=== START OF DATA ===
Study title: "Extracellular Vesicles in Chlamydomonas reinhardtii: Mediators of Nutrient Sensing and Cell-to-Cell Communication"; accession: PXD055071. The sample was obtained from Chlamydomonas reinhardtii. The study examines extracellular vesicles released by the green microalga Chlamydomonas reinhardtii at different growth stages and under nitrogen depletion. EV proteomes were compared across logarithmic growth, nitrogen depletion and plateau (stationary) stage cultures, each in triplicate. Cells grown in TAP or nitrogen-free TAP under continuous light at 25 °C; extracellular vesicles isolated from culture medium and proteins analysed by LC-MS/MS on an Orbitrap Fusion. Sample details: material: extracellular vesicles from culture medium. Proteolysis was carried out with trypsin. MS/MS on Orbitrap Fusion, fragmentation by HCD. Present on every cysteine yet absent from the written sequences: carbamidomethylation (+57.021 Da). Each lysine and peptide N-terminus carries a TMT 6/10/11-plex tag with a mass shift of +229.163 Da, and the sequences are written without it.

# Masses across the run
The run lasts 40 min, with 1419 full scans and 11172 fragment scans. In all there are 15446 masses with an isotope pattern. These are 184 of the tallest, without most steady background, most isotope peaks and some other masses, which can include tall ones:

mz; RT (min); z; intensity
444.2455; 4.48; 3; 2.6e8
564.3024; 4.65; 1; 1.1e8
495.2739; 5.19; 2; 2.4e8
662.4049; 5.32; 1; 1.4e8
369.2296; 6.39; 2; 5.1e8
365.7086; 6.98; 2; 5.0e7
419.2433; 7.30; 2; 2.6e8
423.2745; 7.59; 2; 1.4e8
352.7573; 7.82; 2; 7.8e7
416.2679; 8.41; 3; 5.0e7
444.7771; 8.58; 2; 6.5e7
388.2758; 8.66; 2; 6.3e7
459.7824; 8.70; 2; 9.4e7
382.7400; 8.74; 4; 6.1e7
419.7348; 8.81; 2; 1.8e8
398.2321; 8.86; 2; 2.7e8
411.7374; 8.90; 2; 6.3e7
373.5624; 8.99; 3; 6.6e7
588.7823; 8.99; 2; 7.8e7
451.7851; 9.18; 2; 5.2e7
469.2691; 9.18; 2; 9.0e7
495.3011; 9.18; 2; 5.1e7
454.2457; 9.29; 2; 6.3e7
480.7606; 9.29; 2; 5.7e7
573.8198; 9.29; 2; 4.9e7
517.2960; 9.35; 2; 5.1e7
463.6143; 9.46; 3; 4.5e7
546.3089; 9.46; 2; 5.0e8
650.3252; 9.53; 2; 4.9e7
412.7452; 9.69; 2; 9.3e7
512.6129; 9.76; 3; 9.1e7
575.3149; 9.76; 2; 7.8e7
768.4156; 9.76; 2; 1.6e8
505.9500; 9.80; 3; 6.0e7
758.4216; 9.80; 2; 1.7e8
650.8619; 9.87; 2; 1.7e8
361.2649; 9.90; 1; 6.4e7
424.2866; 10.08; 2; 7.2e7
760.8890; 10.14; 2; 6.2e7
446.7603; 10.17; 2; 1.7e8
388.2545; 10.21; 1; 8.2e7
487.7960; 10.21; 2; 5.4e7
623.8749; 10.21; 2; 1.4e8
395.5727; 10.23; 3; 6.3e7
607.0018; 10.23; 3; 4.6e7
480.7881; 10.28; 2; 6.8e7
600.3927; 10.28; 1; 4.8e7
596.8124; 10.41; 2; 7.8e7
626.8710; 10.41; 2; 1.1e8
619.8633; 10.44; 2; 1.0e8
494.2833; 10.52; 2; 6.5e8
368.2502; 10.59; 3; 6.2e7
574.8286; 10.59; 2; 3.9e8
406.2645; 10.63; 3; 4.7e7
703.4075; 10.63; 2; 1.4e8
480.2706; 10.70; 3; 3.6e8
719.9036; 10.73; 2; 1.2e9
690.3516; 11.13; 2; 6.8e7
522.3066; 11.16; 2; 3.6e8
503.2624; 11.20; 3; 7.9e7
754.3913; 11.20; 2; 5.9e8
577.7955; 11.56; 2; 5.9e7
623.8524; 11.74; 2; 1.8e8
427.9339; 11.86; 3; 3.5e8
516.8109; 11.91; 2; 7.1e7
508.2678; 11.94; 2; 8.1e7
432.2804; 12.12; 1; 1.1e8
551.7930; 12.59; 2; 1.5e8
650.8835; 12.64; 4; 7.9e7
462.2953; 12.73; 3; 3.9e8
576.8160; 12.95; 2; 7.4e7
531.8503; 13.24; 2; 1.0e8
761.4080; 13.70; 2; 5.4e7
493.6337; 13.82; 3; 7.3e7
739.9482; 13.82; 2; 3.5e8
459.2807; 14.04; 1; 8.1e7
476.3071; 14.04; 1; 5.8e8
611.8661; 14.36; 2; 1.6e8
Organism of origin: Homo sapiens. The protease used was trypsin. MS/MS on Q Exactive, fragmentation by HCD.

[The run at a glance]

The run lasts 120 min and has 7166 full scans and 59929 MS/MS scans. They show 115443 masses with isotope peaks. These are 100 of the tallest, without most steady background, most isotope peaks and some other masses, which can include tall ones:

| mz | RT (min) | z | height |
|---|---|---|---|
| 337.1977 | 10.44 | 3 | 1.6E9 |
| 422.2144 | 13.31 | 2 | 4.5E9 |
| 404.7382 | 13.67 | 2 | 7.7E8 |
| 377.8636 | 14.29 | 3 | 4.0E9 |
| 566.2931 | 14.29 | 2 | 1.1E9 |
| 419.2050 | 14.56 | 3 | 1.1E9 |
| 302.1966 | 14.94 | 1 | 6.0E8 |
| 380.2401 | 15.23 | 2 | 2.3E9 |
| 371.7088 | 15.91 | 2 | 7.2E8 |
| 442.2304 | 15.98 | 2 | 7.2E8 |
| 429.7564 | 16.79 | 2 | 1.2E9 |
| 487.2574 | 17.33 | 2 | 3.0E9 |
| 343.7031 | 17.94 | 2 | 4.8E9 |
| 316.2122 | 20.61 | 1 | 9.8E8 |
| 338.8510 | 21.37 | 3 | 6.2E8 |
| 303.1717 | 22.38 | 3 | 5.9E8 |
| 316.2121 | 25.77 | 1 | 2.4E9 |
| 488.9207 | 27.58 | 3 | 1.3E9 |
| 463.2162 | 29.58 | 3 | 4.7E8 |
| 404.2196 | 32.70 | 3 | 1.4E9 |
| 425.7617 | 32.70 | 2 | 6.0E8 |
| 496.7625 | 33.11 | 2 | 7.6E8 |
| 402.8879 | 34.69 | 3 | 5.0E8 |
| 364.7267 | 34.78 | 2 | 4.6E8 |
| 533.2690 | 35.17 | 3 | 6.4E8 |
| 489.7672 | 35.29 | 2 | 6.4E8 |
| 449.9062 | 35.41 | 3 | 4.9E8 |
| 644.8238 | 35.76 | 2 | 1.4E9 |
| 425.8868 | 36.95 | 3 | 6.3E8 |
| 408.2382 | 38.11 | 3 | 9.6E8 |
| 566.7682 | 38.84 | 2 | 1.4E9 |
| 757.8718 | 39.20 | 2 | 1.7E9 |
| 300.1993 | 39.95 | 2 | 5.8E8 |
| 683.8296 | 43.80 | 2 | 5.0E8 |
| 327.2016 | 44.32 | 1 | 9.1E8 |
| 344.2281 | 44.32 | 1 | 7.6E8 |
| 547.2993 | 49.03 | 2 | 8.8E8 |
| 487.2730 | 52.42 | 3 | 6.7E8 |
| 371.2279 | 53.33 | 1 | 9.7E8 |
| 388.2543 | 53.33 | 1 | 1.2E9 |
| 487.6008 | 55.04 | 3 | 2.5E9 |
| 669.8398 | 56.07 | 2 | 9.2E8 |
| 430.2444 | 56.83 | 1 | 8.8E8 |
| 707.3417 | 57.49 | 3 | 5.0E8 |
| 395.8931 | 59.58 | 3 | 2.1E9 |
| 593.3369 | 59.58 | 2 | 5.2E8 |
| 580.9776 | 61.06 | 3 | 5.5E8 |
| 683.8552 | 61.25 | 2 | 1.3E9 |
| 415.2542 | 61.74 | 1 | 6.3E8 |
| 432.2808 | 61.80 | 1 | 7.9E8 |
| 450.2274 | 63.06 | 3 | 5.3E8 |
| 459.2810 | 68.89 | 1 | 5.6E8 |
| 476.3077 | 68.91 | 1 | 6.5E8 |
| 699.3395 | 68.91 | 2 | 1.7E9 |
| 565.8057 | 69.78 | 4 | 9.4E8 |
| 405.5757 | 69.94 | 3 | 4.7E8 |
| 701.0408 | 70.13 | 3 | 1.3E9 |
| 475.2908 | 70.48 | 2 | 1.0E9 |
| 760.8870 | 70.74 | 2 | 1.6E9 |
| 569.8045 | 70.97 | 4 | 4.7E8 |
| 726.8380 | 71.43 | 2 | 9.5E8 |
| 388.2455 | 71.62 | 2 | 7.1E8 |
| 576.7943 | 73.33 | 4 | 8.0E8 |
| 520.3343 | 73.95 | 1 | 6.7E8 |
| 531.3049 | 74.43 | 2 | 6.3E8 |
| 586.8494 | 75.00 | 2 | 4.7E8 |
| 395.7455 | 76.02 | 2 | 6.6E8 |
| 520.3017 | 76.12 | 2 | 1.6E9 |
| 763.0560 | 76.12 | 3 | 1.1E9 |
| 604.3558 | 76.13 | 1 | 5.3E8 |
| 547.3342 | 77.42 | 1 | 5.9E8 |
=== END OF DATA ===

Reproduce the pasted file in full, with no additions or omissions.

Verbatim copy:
Study title: "Extracellular Vesicles in Chlamydomonas reinhardtii: Mediators of Nutrient Sensing and Cell-to-Cell Communication"; accession: PXD055071. The sample was obtained from Chlamydomonas reinhardtii. The study examines extracellular vesicles released by the green microalga Chlamydomonas reinhardtii at different growth stages and under nitrogen depletion. EV proteomes were compared across logarithmic growth, nitrogen depletion and plateau (stationary) stage cultures, each in triplicate. Cells grown in TAP or nitrogen-free TAP under continuous light at 25 °C; extracellular vesicles isolated from culture medium and proteins analysed by LC-MS/MS on an Orbitrap Fusion. Sample details: material: extracellular vesicles from culture medium. Proteolysis was carried out with trypsin. MS/MS on Orbitrap Fusion, fragmentation by HCD. Present on every cysteine yet absent from the written sequences: carbamidomethylation (+57.021 Da). Each lysine and peptide N-terminus carries a TMT 6/10/11-plex tag with a mass shift of +229.163 Da, and the sequences are written without it.

# Masses across the run
The run lasts 40 min, with 1419 full scans and 11172 fragment scans. In all there are 15446 masses with an isotope pattern. These are 184 of the tallest, without most steady background, most isotope peaks and some other masses, which can include tall ones:

mz; RT (min); z; intensity
444.2455; 4.48; 3; 2.6e8
564.3024; 4.65; 1; 1.1e8
495.2739; 5.19; 2; 2.4e8
662.4049; 5.32; 1; 1.4e8
369.2296; 6.39; 2; 5.1e8
365.7086; 6.98; 2; 5.0e7
419.2433; 7.30; 2; 2.6e8
423.2745; 7.59; 2; 1.4e8
352.7573; 7.82; 2; 7.8e7
416.2679; 8.41; 3; 5.0e7
444.7771; 8.58; 2; 6.5e7
388.2758; 8.66; 2; 6.3e7
459.7824; 8.70; 2; 9.4e7
382.7400; 8.74; 4; 6.1e7
419.7348; 8.81; 2; 1.8e8
398.2321; 8.86; 2; 2.7e8
411.7374; 8.90; 2; 6.3e7
373.5624; 8.99; 3; 6.6e7
588.7823; 8.99; 2; 7.8e7
451.7851; 9.18; 2; 5.2e7
469.2691; 9.18; 2; 9.0e7
495.3011; 9.18; 2; 5.1e7
454.2457; 9.29; 2; 6.3e7
480.7606; 9.29; 2; 5.7e7
573.8198; 9.29; 2; 4.9e7
517.2960; 9.35; 2; 5.1e7
463.6143; 9.46; 3; 4.5e7
546.3089; 9.46; 2; 5.0e8
650.3252; 9.53; 2; 4.9e7
412.7452; 9.69; 2; 9.3e7
512.6129; 9.76; 3; 9.1e7
575.3149; 9.76; 2; 7.8e7
768.4156; 9.76; 2; 1.6e8
505.9500; 9.80; 3; 6.0e7
758.4216; 9.80; 2; 1.7e8
650.8619; 9.87; 2; 1.7e8
361.2649; 9.90; 1; 6.4e7
424.2866; 10.08; 2; 7.2e7
760.8890; 10.14; 2; 6.2e7
446.7603; 10.17; 2; 1.7e8
388.2545; 10.21; 1; 8.2e7
487.7960; 10.21; 2; 5.4e7
623.8749; 10.21; 2; 1.4e8
395.5727; 10.23; 3; 6.3e7
607.0018; 10.23; 3; 4.6e7
480.7881; 10.28; 2; 6.8e7
600.3927; 10.28; 1; 4.8e7
596.8124; 10.41; 2; 7.8e7
626.8710; 10.41; 2; 1.1e8
619.8633; 10.44; 2; 1.0e8
494.2833; 10.52; 2; 6.5e8
368.2502; 10.59; 3; 6.2e7
574.8286; 10.59; 2; 3.9e8
406.2645; 10.63; 3; 4.7e7
703.4075; 10.63; 2; 1.4e8
480.2706; 10.70; 3; 3.6e8
719.9036; 10.73; 2; 1.2e9
690.3516; 11.13; 2; 6.8e7
522.3066; 11.16; 2; 3.6e8
503.2624; 11.20; 3; 7.9e7
754.3913; 11.20; 2; 5.9e8
577.7955; 11.56; 2; 5.9e7
623.8524; 11.74; 2; 1.8e8
427.9339; 11.86; 3; 3.5e8
516.8109; 11.91; 2; 7.1e7
508.2678; 11.94; 2; 8.1e7
432.2804; 12.12; 1; 1.1e8
551.7930; 12.59; 2; 1.5e8
650.8835; 12.64; 4; 7.9e7
462.2953; 12.73; 3; 3.9e8
576.8160; 12.95; 2; 7.4e7
531.8503; 13.24; 2; 1.0e8
761.4080; 13.70; 2; 5.4e7
493.6337; 13.82; 3; 7.3e7
739.9482; 13.82; 2; 3.5e8
459.2807; 14.04; 1; 8.1e7
476.3071; 14.04; 1; 5.8e8
611.8661; 14.36; 2; 1.6e8
Organism of origin: Homo sapiens. The protease used was trypsin. MS/MS on Q Exactive, fragmentation by HCD.

[The run at a glance]

The run lasts 120 min and has 7166 full scans and 59929 MS/MS scans. They show 115443 masses with isotope peaks. These are 100 of the tallest, without most steady background, most isotope peaks and some other masses, which can include tall ones:

| mz | RT (min) | z | height |
|---|---|---|---|
| 337.1977 | 10.44 | 3 | 1.6E9 |
| 422.2144 | 13.31 | 2 | 4.5E9 |
| 404.7382 | 13.67 | 2 | 7.7E8 |
| 377.8636 | 14.29 | 3 | 4.0E9 |
| 566.2931 | 14.29 | 2 | 1.1E9 |
| 419.2050 | 14.56 | 3 | 1.1E9 |
| 302.1966 | 14.94 | 1 | 6.0E8 |
| 380.2401 | 15.23 | 2 | 2.3E9 |
| 371.7088 | 15.91 | 2 | 7.2E8 |
| 442.2304 | 15.98 | 2 | 7.2E8 |
| 429.7564 | 16.79 | 2 | 1.2E9 |
| 487.2574 | 17.33 | 2 | 3.0E9 |
| 343.7031 | 17.94 | 2 | 4.8E9 |
| 316.2122 | 20.61 | 1 | 9.8E8 |
| 338.8510 | 21.37 | 3 | 6.2E8 |
| 303.1717 | 22.38 | 3 | 5.9E8 |
| 316.2121 | 25.77 | 1 | 2.4E9 |
| 488.9207 | 27.58 | 3 | 1.3E9 |
| 463.2162 | 29.58 | 3 | 4.7E8 |
| 404.2196 | 32.70 | 3 | 1.4E9 |
| 425.7617 | 32.70 | 2 | 6.0E8 |
| 496.7625 | 33.11 | 2 | 7.6E8 |
| 402.8879 | 34.69 | 3 | 5.0E8 |
| 364.7267 | 34.78 | 2 | 4.6E8 |
| 533.2690 | 35.17 | 3 | 6.4E8 |
| 489.7672 | 35.29 | 2 | 6.4E8 |
| 449.9062 | 35.41 | 3 | 4.9E8 |
| 644.8238 | 35.76 | 2 | 1.4E9 |
| 425.8868 | 36.95 | 3 | 6.3E8 |
| 408.2382 | 38.11 | 3 | 9.6E8 |
| 566.7682 | 38.84 | 2 | 1.4E9 |
| 757.8718 | 39.20 | 2 | 1.7E9 |
| 300.1993 | 39.95 | 2 | 5.8E8 |
| 683.8296 | 43.80 | 2 | 5.0E8 |
| 327.2016 | 44.32 | 1 | 9.1E8 |
| 344.2281 | 44.32 | 1 | 7.6E8 |
| 547.2993 | 49.03 | 2 | 8.8E8 |
| 487.2730 | 52.42 | 3 | 6.7E8 |
| 371.2279 | 53.33 | 1 | 9.7E8 |
| 388.2543 | 53.33 | 1 | 1.2E9 |
| 487.6008 | 55.04 | 3 | 2.5E9 |
| 669.8398 | 56.07 | 2 | 9.2E8 |
| 430.2444 | 56.83 | 1 | 8.8E8 |
| 707.3417 | 57.49 | 3 | 5.0E8 |
| 395.8931 | 59.58 | 3 | 2.1E9 |
| 593.3369 | 59.58 | 2 | 5.2E8 |
| 580.9776 | 61.06 | 3 | 5.5E8 |
| 683.8552 | 61.25 | 2 | 1.3E9 |
| 415.2542 | 61.74 | 1 | 6.3E8 |
| 432.2808 | 61.80 | 1 | 7.9E8 |
| 450.2274 | 63.06 | 3 | 5.3E8 |
| 459.2810 | 68.89 | 1 | 5.6E8 |
| 476.3077 | 68.91 | 1 | 6.5E8 |
| 699.3395 | 68.91 | 2 | 1.7E9 |
| 565.8057 | 69.78 | 4 | 9.4E8 |
| 405.5757 | 69.94 | 3 | 4.7E8 |
| 701.0408 | 70.13 | 3 | 1.3E9 |
| 475.2908 | 70.48 | 2 | 1.0E9 |
| 760.8870 | 70.74 | 2 | 1.6E9 |
| 569.8045 | 70.97 | 4 | 4.7E8 |
| 726.8380 | 71.43 | 2 | 9.5E8 |
| 388.2455 | 71.62 | 2 | 7.1E8 |
| 576.7943 | 73.33 | 4 | 8.0E8 |
| 520.3343 | 73.95 | 1 | 6.7E8 |
| 531.3049 | 74.43 | 2 | 6.3E8 |
| 586.8494 | 75.00 | 2 | 4.7E8 |
| 395.7455 | 76.02 | 2 | 6.6E8 |
| 520.3017 | 76.12 | 2 | 1.6E9 |
| 763.0560 | 76.12 | 3 | 1.1E9 |
| 604.3558 | 76.13 | 1 | 5.3E8 |
| 547.3342 | 77.42 | 1 | 5.9E8 |